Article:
About the Event
We consider a class of sensor networks with two special characteristics. First, the nodes periodically generate data for transfer to a distinguished node called the access point. Second, the nodes are (transmit) power and energy limited, but the access point, which communicates with the ‘outside world’, is not so limited. Such networks might be used for instance when traffic on a freeway or at an urban street intersection is periodically sensed for purposes of control. We propose a medium access control scheme, called PEDAMACS, for this special class of networks.
PEDAMACS uses the high-powered access point to synchronize the nodes and to schedule their transmissions and receptions. The protocol first enables the access point to gather topology (connectivity) information. A polynomial-time scheduling algorithm then determines when each node should transmit its data, and the access point announces the transmission schedule to the other nodes.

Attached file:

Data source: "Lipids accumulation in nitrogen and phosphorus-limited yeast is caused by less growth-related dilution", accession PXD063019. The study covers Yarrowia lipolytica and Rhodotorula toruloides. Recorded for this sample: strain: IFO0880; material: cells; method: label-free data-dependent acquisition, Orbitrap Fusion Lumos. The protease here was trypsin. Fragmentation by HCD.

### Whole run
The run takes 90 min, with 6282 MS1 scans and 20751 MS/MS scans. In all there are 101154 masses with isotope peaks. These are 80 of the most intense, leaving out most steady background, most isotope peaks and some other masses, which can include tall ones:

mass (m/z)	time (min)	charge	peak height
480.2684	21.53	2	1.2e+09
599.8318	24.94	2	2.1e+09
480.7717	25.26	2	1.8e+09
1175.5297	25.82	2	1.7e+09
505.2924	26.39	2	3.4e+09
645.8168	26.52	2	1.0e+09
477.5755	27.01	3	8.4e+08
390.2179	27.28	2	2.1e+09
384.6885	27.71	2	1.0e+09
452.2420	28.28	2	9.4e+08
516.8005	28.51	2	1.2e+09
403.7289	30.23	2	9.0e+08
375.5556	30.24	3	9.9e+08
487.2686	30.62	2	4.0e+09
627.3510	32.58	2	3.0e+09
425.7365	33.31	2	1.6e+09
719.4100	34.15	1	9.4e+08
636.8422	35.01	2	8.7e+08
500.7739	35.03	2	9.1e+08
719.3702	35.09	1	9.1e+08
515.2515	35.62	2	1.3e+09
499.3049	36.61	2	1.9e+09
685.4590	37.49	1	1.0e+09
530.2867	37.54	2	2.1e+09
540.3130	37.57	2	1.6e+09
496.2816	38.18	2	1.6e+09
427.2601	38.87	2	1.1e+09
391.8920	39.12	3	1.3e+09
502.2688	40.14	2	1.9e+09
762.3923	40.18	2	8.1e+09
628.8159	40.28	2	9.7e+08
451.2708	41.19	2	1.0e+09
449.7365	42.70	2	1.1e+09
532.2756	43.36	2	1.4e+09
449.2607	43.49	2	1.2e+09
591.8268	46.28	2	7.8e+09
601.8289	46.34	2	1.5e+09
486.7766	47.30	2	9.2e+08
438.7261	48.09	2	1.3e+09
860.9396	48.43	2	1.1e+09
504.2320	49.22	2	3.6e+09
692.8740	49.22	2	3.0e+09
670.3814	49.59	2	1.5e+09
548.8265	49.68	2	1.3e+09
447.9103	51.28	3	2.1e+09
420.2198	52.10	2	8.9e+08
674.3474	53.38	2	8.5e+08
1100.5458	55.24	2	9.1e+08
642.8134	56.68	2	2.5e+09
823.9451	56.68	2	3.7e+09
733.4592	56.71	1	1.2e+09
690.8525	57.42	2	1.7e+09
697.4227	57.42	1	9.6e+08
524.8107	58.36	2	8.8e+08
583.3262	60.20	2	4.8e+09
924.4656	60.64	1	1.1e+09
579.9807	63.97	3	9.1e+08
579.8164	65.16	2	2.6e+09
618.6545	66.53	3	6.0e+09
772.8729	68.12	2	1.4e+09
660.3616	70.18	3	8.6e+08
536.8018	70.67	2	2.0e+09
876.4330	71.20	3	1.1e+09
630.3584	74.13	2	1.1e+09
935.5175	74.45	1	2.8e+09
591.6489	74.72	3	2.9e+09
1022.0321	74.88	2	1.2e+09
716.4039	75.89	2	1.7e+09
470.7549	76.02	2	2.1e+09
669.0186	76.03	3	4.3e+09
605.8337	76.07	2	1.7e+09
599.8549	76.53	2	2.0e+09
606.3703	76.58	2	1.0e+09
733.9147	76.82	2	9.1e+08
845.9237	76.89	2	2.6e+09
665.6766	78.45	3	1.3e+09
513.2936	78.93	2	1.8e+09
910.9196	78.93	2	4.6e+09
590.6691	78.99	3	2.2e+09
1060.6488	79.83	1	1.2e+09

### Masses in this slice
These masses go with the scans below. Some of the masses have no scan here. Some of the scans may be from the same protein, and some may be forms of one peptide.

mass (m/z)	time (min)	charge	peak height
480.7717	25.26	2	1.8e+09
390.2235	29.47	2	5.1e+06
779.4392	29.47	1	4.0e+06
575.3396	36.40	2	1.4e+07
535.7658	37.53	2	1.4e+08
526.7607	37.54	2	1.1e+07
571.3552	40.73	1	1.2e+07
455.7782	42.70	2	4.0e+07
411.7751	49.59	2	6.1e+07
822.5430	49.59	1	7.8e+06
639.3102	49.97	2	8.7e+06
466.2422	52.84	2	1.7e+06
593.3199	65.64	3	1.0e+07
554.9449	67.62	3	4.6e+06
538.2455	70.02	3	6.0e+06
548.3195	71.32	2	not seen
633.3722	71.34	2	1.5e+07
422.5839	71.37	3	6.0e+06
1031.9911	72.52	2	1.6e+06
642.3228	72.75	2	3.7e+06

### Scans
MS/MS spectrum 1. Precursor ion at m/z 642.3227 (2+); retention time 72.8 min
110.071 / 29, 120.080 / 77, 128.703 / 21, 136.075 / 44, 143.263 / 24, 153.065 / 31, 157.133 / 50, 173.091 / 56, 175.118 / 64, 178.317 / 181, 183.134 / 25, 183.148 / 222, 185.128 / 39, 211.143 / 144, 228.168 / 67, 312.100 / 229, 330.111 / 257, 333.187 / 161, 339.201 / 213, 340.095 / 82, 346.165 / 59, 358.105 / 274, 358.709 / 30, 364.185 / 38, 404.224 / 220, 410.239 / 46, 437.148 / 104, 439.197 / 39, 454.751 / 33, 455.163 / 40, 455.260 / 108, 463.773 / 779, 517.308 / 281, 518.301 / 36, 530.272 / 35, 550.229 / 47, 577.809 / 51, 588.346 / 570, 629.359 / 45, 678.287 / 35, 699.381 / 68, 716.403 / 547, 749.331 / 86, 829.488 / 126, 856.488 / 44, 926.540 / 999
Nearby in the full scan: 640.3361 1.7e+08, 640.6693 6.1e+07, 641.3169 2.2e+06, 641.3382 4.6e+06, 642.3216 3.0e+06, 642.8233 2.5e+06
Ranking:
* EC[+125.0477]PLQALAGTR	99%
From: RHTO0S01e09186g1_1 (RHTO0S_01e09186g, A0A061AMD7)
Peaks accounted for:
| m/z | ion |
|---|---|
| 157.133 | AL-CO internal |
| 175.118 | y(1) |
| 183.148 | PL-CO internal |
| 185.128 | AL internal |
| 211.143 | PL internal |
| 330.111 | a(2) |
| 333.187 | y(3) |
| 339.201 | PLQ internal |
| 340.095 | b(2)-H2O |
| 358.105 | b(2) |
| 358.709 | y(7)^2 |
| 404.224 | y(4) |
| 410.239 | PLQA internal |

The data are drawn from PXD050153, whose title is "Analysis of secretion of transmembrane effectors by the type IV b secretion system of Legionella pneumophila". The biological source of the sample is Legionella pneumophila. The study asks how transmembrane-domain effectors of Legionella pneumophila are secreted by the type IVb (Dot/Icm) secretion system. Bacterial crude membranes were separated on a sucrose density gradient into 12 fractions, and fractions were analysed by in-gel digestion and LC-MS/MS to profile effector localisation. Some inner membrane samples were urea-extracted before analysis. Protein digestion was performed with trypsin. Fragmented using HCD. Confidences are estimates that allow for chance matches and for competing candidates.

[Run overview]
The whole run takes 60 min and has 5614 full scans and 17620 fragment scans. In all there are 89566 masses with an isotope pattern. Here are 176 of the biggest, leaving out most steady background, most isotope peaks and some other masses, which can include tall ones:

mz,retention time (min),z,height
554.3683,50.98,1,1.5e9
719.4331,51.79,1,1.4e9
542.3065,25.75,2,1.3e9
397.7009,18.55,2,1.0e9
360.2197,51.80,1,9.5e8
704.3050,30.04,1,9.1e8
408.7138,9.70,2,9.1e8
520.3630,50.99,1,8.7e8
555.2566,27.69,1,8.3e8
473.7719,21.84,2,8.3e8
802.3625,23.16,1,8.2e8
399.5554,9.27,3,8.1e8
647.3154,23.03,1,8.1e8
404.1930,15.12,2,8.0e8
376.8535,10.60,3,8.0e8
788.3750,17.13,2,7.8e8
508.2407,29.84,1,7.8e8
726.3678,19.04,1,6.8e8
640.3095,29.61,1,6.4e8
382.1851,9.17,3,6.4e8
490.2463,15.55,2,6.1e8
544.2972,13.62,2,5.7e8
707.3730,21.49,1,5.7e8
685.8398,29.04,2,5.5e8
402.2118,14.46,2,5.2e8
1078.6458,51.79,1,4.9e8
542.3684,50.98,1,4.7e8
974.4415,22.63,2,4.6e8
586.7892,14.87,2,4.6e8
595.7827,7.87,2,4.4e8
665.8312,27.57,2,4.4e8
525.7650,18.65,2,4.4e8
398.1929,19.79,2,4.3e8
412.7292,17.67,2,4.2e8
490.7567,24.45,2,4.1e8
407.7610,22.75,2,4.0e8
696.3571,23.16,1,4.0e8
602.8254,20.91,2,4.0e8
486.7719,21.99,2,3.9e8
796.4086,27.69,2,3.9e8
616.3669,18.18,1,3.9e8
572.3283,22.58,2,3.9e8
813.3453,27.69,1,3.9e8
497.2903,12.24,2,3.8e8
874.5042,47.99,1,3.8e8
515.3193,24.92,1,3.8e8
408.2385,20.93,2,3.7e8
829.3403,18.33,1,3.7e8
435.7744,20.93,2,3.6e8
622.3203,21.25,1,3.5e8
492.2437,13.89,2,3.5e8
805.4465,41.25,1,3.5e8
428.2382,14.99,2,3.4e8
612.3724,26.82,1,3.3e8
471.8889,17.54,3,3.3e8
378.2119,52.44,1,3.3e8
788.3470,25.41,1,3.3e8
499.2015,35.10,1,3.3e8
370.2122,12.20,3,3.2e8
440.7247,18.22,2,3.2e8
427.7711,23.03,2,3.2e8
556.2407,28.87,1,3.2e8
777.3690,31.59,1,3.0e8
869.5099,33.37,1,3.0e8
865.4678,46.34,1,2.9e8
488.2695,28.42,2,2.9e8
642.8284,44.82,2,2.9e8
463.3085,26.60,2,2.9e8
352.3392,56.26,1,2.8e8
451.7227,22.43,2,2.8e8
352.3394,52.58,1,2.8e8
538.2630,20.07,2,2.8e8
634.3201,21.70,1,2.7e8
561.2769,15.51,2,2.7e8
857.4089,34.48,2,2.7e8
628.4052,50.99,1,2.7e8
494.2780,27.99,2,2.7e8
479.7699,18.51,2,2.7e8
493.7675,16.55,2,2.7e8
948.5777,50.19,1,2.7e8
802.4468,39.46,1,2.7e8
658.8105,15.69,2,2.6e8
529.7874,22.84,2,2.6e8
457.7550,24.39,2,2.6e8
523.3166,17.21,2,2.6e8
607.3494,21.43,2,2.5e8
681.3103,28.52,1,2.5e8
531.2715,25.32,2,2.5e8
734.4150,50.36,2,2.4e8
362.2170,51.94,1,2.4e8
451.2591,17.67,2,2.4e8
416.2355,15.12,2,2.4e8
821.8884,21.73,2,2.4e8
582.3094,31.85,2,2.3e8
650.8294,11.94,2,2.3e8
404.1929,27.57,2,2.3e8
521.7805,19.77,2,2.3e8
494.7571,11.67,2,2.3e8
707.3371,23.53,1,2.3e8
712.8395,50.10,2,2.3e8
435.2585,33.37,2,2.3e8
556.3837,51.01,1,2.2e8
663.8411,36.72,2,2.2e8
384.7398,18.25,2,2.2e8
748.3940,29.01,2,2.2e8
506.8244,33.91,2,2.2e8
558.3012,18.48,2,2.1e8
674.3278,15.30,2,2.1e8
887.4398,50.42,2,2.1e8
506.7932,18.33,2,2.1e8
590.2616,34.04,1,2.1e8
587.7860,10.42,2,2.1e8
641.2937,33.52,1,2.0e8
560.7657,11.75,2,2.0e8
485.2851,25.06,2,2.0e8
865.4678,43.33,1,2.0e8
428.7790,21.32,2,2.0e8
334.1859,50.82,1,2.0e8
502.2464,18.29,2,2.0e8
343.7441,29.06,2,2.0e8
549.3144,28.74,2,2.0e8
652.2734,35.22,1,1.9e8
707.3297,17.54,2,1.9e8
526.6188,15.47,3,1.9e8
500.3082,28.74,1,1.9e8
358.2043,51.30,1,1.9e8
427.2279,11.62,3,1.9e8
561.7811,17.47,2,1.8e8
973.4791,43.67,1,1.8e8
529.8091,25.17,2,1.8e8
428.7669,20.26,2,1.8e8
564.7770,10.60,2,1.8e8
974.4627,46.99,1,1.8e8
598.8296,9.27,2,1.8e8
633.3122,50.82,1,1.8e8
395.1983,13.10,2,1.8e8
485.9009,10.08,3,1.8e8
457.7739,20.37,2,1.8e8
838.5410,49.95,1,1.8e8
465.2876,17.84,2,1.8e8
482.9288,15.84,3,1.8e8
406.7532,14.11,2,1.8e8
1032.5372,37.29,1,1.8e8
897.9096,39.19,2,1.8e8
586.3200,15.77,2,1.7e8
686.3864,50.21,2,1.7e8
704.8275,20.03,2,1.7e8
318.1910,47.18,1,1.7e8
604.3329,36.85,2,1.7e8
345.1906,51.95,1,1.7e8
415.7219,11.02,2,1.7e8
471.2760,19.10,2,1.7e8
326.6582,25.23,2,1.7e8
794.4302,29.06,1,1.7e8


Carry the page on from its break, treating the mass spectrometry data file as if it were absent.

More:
Because PEDAMACS schedules node transmissions, its performance is much better than that of protocols designed for more general contention (or random access) networks in terms of power consumption, delay, fairness, and congestion control. The comparison is based on simulations in TOSSIM, a simulation environment for TinyOS, the operating system for the Berkeley sensor nodes. For our traffic application, the power consumption of a PEDAMACS network is 100 times lower than a contention network, making sensor network technology economically viable.